• education. Education is an important instrument to make sure that businesses and other organisations comply with the rules. That is why the ACM publishes its decisions, vision documents, and interpretations of the rules on its website. The ACM additionally published studies and advisory papers such as market scans and informal opinions.

The powers of the ACM have been laid down in laws and regulations. These rules determine what the ACM can and cannot do. In several procedures and policy rules, the ACM has clarified how it exercises its powers in practice.

Many investigations launched by the ACM have been prompted by solid leads (tip-offs). These tip-offs may have been submitted by businesses or to ConsuWijzer, or by anonymous informers. ACM officials have the authority to enter premises, request information, demand access to documents, and obtain data. These powers can be exercised at business premises as well as in homes. Furthermore, everyone is required to cooperate with ACM investigations. If the ACM comes across correspondence between lawyers and their clients, the ACM shall leave such correspondence outside the scope of the investigation (legal professional privilege). This applies to any correspondence found at a law firm as well as at the company under investigation.

Several types of distributors

There are many different types of “distribution” relationships. For the purpose of this report, we will assume that a distribution agreement will be the classical reseller agreement, as contained hereunder as the first type of distribution relationship:

Distributors (classical distribution agreement)

Distribution agreements are agreements (or relationships) whereby the supplier provides its distributors the right (and also obliges them) to resell and distribute the relevant products or services in its own name, and on its own account.


Franchise agreements are agreements (or relationships) whereby the franchisor provides its franchisees with the right (and also obliges them) to operate a business following the business concept of the franchisor. In the course of the contract’s duration, the franchisee has the right and duty to make use of the franchisor’s brand name, know-how, technical and business methods, method of working, and other matters that fall under the industrial and intellectual property of the franchisor. The franchisor provides support to the franchisee in the form of continued commercial and technical support. An agreement for distribution / resale of products or services may be part of a franchise agreement.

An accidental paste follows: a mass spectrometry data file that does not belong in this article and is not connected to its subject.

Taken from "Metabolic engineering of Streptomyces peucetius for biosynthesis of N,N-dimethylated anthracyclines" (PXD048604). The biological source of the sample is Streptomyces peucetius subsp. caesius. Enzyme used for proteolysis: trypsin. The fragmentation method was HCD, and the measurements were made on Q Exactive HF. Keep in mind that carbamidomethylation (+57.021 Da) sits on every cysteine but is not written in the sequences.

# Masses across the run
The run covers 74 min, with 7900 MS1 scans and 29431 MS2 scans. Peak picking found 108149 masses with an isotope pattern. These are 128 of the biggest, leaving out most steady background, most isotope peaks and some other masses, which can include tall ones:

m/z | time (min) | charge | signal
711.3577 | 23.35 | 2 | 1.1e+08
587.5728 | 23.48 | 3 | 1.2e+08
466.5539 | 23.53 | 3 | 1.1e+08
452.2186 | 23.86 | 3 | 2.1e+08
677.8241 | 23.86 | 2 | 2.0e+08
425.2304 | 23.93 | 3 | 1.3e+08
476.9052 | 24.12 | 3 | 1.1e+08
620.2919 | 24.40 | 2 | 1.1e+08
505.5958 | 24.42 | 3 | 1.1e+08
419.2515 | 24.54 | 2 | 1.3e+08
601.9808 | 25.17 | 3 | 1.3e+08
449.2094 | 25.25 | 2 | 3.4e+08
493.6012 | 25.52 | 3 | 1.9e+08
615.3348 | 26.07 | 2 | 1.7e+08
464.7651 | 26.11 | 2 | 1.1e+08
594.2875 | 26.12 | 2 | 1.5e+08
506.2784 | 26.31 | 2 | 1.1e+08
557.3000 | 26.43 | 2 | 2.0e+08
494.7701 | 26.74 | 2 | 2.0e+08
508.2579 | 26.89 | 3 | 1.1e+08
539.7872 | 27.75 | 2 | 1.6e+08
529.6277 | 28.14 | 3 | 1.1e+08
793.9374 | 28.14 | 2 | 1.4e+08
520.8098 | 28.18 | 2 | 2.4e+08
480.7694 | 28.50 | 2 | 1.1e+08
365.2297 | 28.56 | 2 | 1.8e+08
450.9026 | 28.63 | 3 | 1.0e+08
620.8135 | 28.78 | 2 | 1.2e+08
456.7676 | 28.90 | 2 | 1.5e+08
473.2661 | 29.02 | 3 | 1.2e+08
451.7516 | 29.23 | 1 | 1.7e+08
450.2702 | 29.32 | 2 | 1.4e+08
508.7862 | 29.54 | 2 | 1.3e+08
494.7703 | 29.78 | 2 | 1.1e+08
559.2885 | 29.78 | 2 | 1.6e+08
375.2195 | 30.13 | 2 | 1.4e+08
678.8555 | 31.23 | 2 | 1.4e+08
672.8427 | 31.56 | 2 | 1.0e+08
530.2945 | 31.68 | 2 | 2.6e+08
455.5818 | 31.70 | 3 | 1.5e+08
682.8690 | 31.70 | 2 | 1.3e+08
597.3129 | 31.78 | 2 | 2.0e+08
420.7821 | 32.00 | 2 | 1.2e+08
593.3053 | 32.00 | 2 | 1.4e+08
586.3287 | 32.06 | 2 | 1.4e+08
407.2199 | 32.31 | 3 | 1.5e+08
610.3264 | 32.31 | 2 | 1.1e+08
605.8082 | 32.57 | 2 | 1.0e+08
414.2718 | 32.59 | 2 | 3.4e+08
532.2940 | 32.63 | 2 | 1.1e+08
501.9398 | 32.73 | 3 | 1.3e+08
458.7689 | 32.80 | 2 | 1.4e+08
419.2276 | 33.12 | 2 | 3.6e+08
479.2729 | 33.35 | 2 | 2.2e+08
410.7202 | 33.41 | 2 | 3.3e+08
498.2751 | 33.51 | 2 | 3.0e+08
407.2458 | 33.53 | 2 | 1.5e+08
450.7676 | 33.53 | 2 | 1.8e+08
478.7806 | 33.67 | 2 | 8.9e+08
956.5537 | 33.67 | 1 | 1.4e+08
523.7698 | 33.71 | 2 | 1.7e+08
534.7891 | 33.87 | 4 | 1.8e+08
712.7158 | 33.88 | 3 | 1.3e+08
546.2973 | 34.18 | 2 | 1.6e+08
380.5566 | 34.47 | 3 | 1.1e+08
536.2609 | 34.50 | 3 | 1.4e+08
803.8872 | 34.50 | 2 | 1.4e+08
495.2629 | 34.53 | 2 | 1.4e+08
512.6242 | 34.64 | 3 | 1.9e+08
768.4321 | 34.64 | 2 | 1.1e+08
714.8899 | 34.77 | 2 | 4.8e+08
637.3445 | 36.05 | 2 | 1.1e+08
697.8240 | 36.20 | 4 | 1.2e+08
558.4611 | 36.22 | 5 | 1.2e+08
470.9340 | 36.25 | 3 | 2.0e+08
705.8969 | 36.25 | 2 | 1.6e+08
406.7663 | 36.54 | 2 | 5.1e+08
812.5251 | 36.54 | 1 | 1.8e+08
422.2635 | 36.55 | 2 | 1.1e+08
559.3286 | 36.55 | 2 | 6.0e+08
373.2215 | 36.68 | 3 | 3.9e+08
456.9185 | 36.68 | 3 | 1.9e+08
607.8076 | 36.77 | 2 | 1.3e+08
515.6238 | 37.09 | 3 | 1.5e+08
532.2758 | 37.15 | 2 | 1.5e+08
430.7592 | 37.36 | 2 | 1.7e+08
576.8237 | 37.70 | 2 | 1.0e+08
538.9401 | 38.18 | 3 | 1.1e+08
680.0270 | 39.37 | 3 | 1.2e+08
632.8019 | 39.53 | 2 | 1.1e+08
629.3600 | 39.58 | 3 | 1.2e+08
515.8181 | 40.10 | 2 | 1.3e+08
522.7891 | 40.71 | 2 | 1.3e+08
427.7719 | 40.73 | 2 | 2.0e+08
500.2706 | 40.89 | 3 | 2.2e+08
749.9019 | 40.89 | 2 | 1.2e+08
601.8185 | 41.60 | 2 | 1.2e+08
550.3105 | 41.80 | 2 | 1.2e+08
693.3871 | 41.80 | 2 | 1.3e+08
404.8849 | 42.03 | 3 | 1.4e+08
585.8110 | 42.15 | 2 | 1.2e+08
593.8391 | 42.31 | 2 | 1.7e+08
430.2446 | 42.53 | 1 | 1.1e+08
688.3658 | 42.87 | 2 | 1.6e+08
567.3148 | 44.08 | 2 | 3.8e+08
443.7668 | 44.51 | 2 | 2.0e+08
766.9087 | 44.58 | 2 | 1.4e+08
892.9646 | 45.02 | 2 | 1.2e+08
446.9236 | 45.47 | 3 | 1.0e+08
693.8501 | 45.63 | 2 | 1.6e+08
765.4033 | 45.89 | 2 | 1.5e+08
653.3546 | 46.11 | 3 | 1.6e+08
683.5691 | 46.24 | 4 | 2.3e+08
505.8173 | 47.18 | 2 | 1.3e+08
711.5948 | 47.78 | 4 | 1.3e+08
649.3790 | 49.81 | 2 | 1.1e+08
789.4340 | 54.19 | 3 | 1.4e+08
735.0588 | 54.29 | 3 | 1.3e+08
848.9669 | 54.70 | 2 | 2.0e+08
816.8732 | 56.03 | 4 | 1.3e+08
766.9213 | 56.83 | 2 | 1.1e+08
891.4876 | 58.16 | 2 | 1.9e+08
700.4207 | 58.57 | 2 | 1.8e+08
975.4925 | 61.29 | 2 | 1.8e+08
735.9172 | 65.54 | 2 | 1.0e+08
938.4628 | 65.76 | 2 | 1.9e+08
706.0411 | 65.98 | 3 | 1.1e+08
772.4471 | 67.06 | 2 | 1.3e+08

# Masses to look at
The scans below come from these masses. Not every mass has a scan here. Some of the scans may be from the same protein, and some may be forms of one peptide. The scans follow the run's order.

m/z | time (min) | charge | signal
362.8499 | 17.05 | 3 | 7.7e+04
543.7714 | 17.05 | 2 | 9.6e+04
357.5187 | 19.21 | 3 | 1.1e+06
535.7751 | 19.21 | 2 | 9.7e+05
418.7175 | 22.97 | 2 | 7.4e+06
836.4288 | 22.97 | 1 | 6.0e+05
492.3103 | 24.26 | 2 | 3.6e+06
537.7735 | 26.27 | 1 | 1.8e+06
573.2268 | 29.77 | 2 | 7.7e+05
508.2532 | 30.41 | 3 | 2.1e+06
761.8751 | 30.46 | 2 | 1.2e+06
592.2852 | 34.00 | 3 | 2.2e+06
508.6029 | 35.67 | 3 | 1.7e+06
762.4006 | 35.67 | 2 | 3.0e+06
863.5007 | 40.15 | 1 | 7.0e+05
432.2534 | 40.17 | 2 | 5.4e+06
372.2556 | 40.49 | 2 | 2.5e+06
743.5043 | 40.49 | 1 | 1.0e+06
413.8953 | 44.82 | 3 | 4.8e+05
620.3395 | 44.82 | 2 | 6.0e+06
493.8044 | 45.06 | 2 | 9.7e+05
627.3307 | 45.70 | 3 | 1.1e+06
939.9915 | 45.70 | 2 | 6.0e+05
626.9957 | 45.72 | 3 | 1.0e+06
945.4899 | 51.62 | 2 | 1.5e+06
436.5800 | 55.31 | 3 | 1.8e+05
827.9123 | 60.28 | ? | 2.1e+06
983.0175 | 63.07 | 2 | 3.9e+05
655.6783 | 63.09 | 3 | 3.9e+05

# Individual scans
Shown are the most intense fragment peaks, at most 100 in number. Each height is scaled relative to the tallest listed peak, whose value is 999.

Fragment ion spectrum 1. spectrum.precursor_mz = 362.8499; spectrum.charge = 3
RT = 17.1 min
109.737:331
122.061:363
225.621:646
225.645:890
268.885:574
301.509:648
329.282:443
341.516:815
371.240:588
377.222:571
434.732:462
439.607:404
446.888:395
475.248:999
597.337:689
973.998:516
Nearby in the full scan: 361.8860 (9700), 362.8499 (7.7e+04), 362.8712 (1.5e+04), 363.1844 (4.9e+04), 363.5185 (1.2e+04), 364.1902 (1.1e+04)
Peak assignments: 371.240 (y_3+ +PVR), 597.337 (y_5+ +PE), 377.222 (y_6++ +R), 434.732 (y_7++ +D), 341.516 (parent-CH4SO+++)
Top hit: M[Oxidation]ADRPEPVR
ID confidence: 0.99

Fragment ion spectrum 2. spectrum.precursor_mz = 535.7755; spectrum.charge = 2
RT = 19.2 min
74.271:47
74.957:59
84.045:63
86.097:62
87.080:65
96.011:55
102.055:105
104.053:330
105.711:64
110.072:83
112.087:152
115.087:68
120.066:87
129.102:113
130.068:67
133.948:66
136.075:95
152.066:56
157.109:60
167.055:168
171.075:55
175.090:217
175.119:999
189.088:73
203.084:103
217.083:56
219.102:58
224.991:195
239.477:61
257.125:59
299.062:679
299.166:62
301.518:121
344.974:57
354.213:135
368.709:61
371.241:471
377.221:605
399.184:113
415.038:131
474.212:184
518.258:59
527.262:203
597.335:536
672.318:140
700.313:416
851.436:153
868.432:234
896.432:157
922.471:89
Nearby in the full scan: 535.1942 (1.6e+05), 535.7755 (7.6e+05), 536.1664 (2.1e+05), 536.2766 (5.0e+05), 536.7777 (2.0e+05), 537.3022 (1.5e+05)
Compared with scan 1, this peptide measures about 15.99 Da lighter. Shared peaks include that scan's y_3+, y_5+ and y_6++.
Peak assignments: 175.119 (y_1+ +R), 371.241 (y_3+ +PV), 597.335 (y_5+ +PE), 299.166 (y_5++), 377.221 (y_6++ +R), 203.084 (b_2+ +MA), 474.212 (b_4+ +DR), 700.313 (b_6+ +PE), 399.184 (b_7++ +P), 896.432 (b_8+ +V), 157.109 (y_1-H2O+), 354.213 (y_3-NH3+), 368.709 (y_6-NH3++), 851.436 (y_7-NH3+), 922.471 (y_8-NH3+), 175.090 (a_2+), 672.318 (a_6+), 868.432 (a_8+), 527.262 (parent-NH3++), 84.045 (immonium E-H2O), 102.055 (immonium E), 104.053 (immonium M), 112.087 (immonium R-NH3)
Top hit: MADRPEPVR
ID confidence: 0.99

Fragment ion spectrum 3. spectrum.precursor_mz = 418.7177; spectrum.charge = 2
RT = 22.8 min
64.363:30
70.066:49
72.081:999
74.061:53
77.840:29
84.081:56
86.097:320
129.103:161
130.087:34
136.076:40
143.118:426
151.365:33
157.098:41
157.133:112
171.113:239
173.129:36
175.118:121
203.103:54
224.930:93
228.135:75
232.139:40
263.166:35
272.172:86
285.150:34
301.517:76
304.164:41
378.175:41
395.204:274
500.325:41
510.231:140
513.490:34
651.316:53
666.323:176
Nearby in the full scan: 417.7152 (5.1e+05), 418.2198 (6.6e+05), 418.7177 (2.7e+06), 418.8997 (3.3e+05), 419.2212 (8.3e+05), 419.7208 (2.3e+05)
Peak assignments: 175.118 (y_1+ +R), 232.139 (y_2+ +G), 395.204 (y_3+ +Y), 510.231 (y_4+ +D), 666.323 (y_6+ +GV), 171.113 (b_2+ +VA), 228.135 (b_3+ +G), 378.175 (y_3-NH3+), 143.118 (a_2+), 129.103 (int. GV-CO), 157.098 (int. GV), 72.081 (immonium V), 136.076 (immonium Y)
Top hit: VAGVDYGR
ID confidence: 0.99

The Dutch Franchise Act has recently been adopted, and will most likely come into effect on 1 January, 2021 (the Franchise Act). The Franchise Act protects franchisees operating in the Netherlands. It has been argued that the Franchise Act should also apply to selective and exclusive distribution agreements. As the Franchise Act still needs to come into effect, it is unclear as to what approach the courts will take, but it is certainly something to pay attention to while concluding a distribution agreement under Dutch law or with a Dutch distributor, especially when such distribution agreement bears some elements of or resemblance to franchise.

Commercial agents

Commercial agency agreements are agreements (or relationships) whereby the principal entrusts the commercial agent, for a remuneration, to act as an intermediary in the realisation of contracts, and possibly to conclude such contracts in the name and on account of the principal, without being subordinate to the latter. The agency protection has a reputation, as the agent may be entitled to a goodwill compensation upon termination. In some neighbouring countries – we understand this is the case in Belgium, France, Germany, and Switzerland – the agency rules regarding goodwill are analogously implemented to distribution agreements. So far, this approach has not been adopted by Dutch courts.

Use of (employed) sales representatives

Employment agreements are agreements whereby the sales representative is working, in general for a monthly salary, according to specific instructions, and in the name and for the account of the employer.

Right to sell under a private label

A supplier may also provide a third party the right to resell and distribute its products or services under the third parties’ private label. Such sales are on the third parties’ own account and in their own name.

Trademark licensing